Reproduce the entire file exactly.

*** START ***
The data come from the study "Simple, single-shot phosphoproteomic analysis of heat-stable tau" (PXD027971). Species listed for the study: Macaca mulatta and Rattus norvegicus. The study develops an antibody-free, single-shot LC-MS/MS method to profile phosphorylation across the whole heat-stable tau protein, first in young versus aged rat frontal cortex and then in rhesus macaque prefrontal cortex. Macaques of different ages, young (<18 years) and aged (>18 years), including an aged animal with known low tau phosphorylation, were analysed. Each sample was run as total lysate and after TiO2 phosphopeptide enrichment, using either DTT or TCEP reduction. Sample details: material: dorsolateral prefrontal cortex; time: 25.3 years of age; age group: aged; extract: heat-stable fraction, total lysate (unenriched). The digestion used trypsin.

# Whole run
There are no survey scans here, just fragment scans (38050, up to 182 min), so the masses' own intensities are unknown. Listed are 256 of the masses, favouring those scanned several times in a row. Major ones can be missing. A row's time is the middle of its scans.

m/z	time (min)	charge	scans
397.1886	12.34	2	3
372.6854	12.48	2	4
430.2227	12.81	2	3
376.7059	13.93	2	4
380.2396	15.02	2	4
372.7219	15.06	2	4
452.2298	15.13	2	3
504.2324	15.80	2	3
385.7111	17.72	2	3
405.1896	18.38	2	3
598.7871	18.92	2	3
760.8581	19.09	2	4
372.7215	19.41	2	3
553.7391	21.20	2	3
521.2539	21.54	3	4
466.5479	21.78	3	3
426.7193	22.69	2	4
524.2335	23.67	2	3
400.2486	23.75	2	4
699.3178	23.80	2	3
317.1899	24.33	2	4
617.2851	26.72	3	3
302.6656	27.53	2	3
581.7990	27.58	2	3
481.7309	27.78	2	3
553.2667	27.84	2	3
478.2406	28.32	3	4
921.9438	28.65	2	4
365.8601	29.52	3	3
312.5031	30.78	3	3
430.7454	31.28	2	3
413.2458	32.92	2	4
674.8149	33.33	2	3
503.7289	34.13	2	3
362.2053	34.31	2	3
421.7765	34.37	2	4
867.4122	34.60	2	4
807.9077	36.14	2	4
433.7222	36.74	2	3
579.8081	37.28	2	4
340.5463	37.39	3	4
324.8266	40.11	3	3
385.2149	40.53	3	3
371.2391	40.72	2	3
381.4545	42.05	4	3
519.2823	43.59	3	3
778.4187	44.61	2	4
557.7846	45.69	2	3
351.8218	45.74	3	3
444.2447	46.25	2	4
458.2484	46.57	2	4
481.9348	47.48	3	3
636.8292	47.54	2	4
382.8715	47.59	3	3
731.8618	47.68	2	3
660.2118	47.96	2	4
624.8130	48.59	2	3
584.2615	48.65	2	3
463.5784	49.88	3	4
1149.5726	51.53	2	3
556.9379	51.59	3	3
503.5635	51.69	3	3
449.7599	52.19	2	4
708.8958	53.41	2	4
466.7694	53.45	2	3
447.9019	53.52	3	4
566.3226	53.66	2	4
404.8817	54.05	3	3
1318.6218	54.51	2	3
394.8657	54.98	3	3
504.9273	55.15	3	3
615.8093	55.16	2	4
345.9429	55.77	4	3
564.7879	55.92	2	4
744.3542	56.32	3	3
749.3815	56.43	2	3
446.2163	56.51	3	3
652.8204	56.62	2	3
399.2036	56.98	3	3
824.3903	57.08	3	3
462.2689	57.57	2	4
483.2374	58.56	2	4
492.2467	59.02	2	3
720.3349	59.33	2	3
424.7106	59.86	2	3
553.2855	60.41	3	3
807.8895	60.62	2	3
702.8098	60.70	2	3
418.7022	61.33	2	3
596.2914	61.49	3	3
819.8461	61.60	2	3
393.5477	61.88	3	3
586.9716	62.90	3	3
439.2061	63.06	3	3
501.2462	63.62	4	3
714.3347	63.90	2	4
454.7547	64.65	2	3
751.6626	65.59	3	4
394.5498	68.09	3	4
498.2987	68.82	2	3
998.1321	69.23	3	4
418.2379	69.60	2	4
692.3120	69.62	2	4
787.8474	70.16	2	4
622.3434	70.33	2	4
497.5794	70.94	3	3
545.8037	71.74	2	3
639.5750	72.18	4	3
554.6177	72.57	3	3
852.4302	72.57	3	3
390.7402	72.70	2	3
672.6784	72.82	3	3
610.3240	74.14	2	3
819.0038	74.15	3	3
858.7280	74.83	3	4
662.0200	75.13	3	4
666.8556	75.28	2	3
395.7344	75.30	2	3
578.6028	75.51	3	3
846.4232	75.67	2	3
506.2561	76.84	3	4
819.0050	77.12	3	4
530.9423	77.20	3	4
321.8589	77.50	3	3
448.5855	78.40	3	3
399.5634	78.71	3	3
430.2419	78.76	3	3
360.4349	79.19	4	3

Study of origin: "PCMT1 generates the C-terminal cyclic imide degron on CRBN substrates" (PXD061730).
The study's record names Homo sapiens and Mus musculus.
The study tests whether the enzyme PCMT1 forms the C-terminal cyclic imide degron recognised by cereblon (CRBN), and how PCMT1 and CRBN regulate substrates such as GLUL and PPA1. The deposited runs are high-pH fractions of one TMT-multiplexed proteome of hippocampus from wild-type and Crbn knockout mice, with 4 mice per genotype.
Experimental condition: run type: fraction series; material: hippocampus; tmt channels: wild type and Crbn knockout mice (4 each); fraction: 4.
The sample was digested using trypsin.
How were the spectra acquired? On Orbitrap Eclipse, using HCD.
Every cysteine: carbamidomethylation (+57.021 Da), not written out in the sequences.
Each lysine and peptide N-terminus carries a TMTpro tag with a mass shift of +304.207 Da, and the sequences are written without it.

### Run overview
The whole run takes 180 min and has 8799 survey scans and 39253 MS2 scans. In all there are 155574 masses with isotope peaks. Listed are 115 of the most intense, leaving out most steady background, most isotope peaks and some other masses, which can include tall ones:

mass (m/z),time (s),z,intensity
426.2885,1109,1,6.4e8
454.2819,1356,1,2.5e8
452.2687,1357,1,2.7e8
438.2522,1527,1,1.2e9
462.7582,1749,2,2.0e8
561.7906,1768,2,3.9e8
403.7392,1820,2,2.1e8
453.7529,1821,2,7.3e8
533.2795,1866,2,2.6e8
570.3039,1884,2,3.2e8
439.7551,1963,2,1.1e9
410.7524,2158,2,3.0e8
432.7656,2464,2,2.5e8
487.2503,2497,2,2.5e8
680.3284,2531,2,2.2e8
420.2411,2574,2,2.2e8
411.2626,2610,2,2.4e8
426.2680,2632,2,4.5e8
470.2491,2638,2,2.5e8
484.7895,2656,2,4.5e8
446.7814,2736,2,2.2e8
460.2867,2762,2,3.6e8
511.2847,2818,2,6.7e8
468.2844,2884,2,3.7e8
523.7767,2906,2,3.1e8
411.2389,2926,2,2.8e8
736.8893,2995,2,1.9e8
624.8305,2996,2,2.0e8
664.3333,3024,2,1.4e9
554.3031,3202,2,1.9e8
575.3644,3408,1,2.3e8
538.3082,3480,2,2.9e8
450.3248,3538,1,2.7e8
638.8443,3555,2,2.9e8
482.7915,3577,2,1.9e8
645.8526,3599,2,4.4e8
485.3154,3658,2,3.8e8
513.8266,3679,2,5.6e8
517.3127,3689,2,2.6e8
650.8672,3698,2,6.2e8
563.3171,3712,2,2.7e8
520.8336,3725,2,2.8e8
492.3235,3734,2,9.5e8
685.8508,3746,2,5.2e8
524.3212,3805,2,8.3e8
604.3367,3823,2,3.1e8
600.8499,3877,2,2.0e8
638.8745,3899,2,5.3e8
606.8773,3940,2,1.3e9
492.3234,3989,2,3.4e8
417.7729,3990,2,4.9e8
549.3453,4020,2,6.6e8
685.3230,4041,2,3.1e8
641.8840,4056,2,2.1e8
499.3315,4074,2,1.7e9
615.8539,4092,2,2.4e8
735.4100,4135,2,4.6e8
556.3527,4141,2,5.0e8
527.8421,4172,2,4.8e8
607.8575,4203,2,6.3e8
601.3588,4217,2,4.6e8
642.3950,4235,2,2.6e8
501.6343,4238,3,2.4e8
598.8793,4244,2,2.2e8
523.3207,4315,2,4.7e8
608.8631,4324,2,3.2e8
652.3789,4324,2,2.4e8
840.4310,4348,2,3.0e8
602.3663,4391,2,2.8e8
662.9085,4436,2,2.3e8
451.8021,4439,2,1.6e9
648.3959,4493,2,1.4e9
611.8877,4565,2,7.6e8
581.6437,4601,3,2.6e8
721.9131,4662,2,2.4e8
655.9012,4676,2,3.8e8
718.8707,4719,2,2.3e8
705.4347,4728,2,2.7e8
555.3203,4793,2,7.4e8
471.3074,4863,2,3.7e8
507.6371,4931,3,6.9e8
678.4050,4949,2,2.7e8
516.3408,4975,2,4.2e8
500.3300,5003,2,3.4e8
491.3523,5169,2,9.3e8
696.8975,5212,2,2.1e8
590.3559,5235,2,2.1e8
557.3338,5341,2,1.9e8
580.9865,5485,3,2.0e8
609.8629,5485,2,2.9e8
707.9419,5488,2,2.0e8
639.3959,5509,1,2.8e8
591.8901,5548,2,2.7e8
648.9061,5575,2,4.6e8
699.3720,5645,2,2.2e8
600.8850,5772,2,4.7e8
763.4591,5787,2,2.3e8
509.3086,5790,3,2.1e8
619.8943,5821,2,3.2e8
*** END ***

The data come from the study "Simple, single-shot phosphoproteomic analysis of heat-stable tau" (PXD027971). Species listed for the study: Macaca mulatta and Rattus norvegicus. The study develops an antibody-free, single-shot LC-MS/MS method to profile phosphorylation across the whole heat-stable tau protein, first in young versus aged rat frontal cortex and then in rhesus macaque prefrontal cortex. Macaques of different ages, young (<18 years) and aged (>18 years), including an aged animal with known low tau phosphorylation, were analysed. Each sample was run as total lysate and after TiO2 phosphopeptide enrichment, using either DTT or TCEP reduction. Sample details: material: dorsolateral prefrontal cortex; time: 25.3 years of age; age group: aged; extract: heat-stable fraction, total lysate (unenriched). The digestion used trypsin.

# Whole run
There are no survey scans here, just fragment scans (38050, up to 182 min), so the masses' own intensities are unknown. Listed are 256 of the masses, favouring those scanned several times in a row. Major ones can be missing. A row's time is the middle of its scans.

m/z	time (min)	charge	scans
397.1886	12.34	2	3
372.6854	12.48	2	4
430.2227	12.81	2	3
376.7059	13.93	2	4
380.2396	15.02	2	4
372.7219	15.06	2	4
452.2298	15.13	2	3
504.2324	15.80	2	3
385.7111	17.72	2	3
405.1896	18.38	2	3
598.7871	18.92	2	3
760.8581	19.09	2	4
372.7215	19.41	2	3
553.7391	21.20	2	3
521.2539	21.54	3	4
466.5479	21.78	3	3
426.7193	22.69	2	4
524.2335	23.67	2	3
400.2486	23.75	2	4
699.3178	23.80	2	3
317.1899	24.33	2	4
617.2851	26.72	3	3
302.6656	27.53	2	3
581.7990	27.58	2	3
481.7309	27.78	2	3
553.2667	27.84	2	3
478.2406	28.32	3	4
921.9438	28.65	2	4
365.8601	29.52	3	3
312.5031	30.78	3	3
430.7454	31.28	2	3
413.2458	32.92	2	4
674.8149	33.33	2	3
503.7289	34.13	2	3
362.2053	34.31	2	3
421.7765	34.37	2	4
867.4122	34.60	2	4
807.9077	36.14	2	4
433.7222	36.74	2	3
579.8081	37.28	2	4
340.5463	37.39	3	4
324.8266	40.11	3	3
385.2149	40.53	3	3
371.2391	40.72	2	3
381.4545	42.05	4	3
519.2823	43.59	3	3
778.4187	44.61	2	4
557.7846	45.69	2	3
351.8218	45.74	3	3
444.2447	46.25	2	4
458.2484	46.57	2	4
481.9348	47.48	3	3
636.8292	47.54	2	4
382.8715	47.59	3	3
731.8618	47.68	2	3
660.2118	47.96	2	4
624.8130	48.59	2	3
584.2615	48.65	2	3
463.5784	49.88	3	4
1149.5726	51.53	2	3
556.9379	51.59	3	3
503.5635	51.69	3	3
449.7599	52.19	2	4
708.8958	53.41	2	4
466.7694	53.45	2	3
447.9019	53.52	3	4
566.3226	53.66	2	4
404.8817	54.05	3	3
1318.6218	54.51	2	3
394.8657	54.98	3	3
504.9273	55.15	3	3
615.8093	55.16	2	4
345.9429	55.77	4	3
564.7879	55.92	2	4
744.3542	56.32	3	3
749.3815	56.43	2	3
446.2163	56.51	3	3
652.8204	56.62	2	3
399.2036	56.98	3	3
824.3903	57.08	3	3
462.2689	57.57	2	4
483.2374	58.56	2	4
492.2467	59.02	2	3
720.3349	59.33	2	3
424.7106	59.86	2	3
553.2855	60.41	3	3
807.8895	60.62	2	3
702.8098	60.70	2	3
418.7022	61.33	2	3
596.2914	61.49	3	3
819.8461	61.60	2	3
393.5477	61.88	3	3
586.9716	62.90	3	3
439.2061	63.06	3	3
501.2462	63.62	4	3
714.3347	63.90	2	4
454.7547	64.65	2	3
751.6626	65.59	3	4
394.5498	68.09	3	4
498.2987	68.82	2	3
998.1321	69.23	3	4
418.2379	69.60	2	4
692.3120	69.62	2	4
787.8474	70.16	2	4
622.3434	70.33	2	4
497.5794	70.94	3	3
545.8037	71.74	2	3
639.5750	72.18	4	3
554.6177	72.57	3	3
852.4302	72.57	3	3
390.7402	72.70	2	3
672.6784	72.82	3	3
610.3240	74.14	2	3
819.0038	74.15	3	3
858.7280	74.83	3	4
662.0200	75.13	3	4
666.8556	75.28	2	3
395.7344	75.30	2	3
578.6028	75.51	3	3
846.4232	75.67	2	3
506.2561	76.84	3	4
819.0050	77.12	3	4
530.9423	77.20	3	4
321.8589	77.50	3	3
448.5855	78.40	3	3
399.5634	78.71	3	3
430.2419	78.76	3	3
360.4349	79.19	4	3

Study of origin: "PCMT1 generates the C-terminal cyclic imide degron on CRBN substrates" (PXD061730).
The study's record names Homo sapiens and Mus musculus.
The study tests whether the enzyme PCMT1 forms the C-terminal cyclic imide degron recognised by cereblon (CRBN), and how PCMT1 and CRBN regulate substrates such as GLUL and PPA1. The deposited runs are high-pH fractions of one TMT-multiplexed proteome of hippocampus from wild-type and Crbn knockout mice, with 4 mice per genotype.
Experimental condition: run type: fraction series; material: hippocampus; tmt channels: wild type and Crbn knockout mice (4 each); fraction: 4.
The sample was digested using trypsin.
How were the spectra acquired? On Orbitrap Eclipse, using HCD.
Every cysteine: carbamidomethylation (+57.021 Da), not written out in the sequences.
Each lysine and peptide N-terminus carries a TMTpro tag with a mass shift of +304.207 Da, and the sequences are written without it.

### Run overview
The whole run takes 180 min and has 8799 survey scans and 39253 MS2 scans. In all there are 155574 masses with isotope peaks. Listed are 115 of the most intense, leaving out most steady background, most isotope peaks and some other masses, which can include tall ones:

mass (m/z),time (s),z,intensity
426.2885,1109,1,6.4e8
454.2819,1356,1,2.5e8
452.2687,1357,1,2.7e8
438.2522,1527,1,1.2e9
462.7582,1749,2,2.0e8
561.7906,1768,2,3.9e8
403.7392,1820,2,2.1e8
453.7529,1821,2,7.3e8
533.2795,1866,2,2.6e8
570.3039,1884,2,3.2e8
439.7551,1963,2,1.1e9
410.7524,2158,2,3.0e8
432.7656,2464,2,2.5e8
487.2503,2497,2,2.5e8
680.3284,2531,2,2.2e8
420.2411,2574,2,2.2e8
411.2626,2610,2,2.4e8
426.2680,2632,2,4.5e8
470.2491,2638,2,2.5e8
484.7895,2656,2,4.5e8
446.7814,2736,2,2.2e8
460.2867,2762,2,3.6e8
511.2847,2818,2,6.7e8
468.2844,2884,2,3.7e8
523.7767,2906,2,3.1e8
411.2389,2926,2,2.8e8
736.8893,2995,2,1.9e8
624.8305,2996,2,2.0e8
664.3333,3024,2,1.4e9
554.3031,3202,2,1.9e8
575.3644,3408,1,2.3e8
538.3082,3480,2,2.9e8
450.3248,3538,1,2.7e8
638.8443,3555,2,2.9e8
482.7915,3577,2,1.9e8
645.8526,3599,2,4.4e8
485.3154,3658,2,3.8e8
513.8266,3679,2,5.6e8
517.3127,3689,2,2.6e8
650.8672,3698,2,6.2e8
563.3171,3712,2,2.7e8
520.8336,3725,2,2.8e8
492.3235,3734,2,9.5e8
685.8508,3746,2,5.2e8
524.3212,3805,2,8.3e8
604.3367,3823,2,3.1e8
600.8499,3877,2,2.0e8
638.8745,3899,2,5.3e8
606.8773,3940,2,1.3e9
492.3234,3989,2,3.4e8
417.7729,3990,2,4.9e8
549.3453,4020,2,6.6e8
685.3230,4041,2,3.1e8
641.8840,4056,2,2.1e8
499.3315,4074,2,1.7e9
615.8539,4092,2,2.4e8
735.4100,4135,2,4.6e8
556.3527,4141,2,5.0e8
527.8421,4172,2,4.8e8
607.8575,4203,2,6.3e8
601.3588,4217,2,4.6e8
642.3950,4235,2,2.6e8
501.6343,4238,3,2.4e8
598.8793,4244,2,2.2e8
523.3207,4315,2,4.7e8
608.8631,4324,2,3.2e8
652.3789,4324,2,2.4e8
840.4310,4348,2,3.0e8
602.3663,4391,2,2.8e8
662.9085,4436,2,2.3e8
451.8021,4439,2,1.6e9
648.3959,4493,2,1.4e9
611.8877,4565,2,7.6e8
581.6437,4601,3,2.6e8
721.9131,4662,2,2.4e8
655.9012,4676,2,3.8e8
718.8707,4719,2,2.3e8
705.4347,4728,2,2.7e8
555.3203,4793,2,7.4e8
471.3074,4863,2,3.7e8
507.6371,4931,3,6.9e8
678.4050,4949,2,2.7e8
516.3408,4975,2,4.2e8
500.3300,5003,2,3.4e8
491.3523,5169,2,9.3e8
696.8975,5212,2,2.1e8
590.3559,5235,2,2.1e8
557.3338,5341,2,1.9e8
580.9865,5485,3,2.0e8
609.8629,5485,2,2.9e8
707.9419,5488,2,2.0e8
639.3959,5509,1,2.8e8
591.8901,5548,2,2.7e8
648.9061,5575,2,4.6e8
699.3720,5645,2,2.2e8
600.8850,5772,2,4.7e8
763.4591,5787,2,2.3e8
509.3086,5790,3,2.1e8
619.8943,5821,2,3.2e8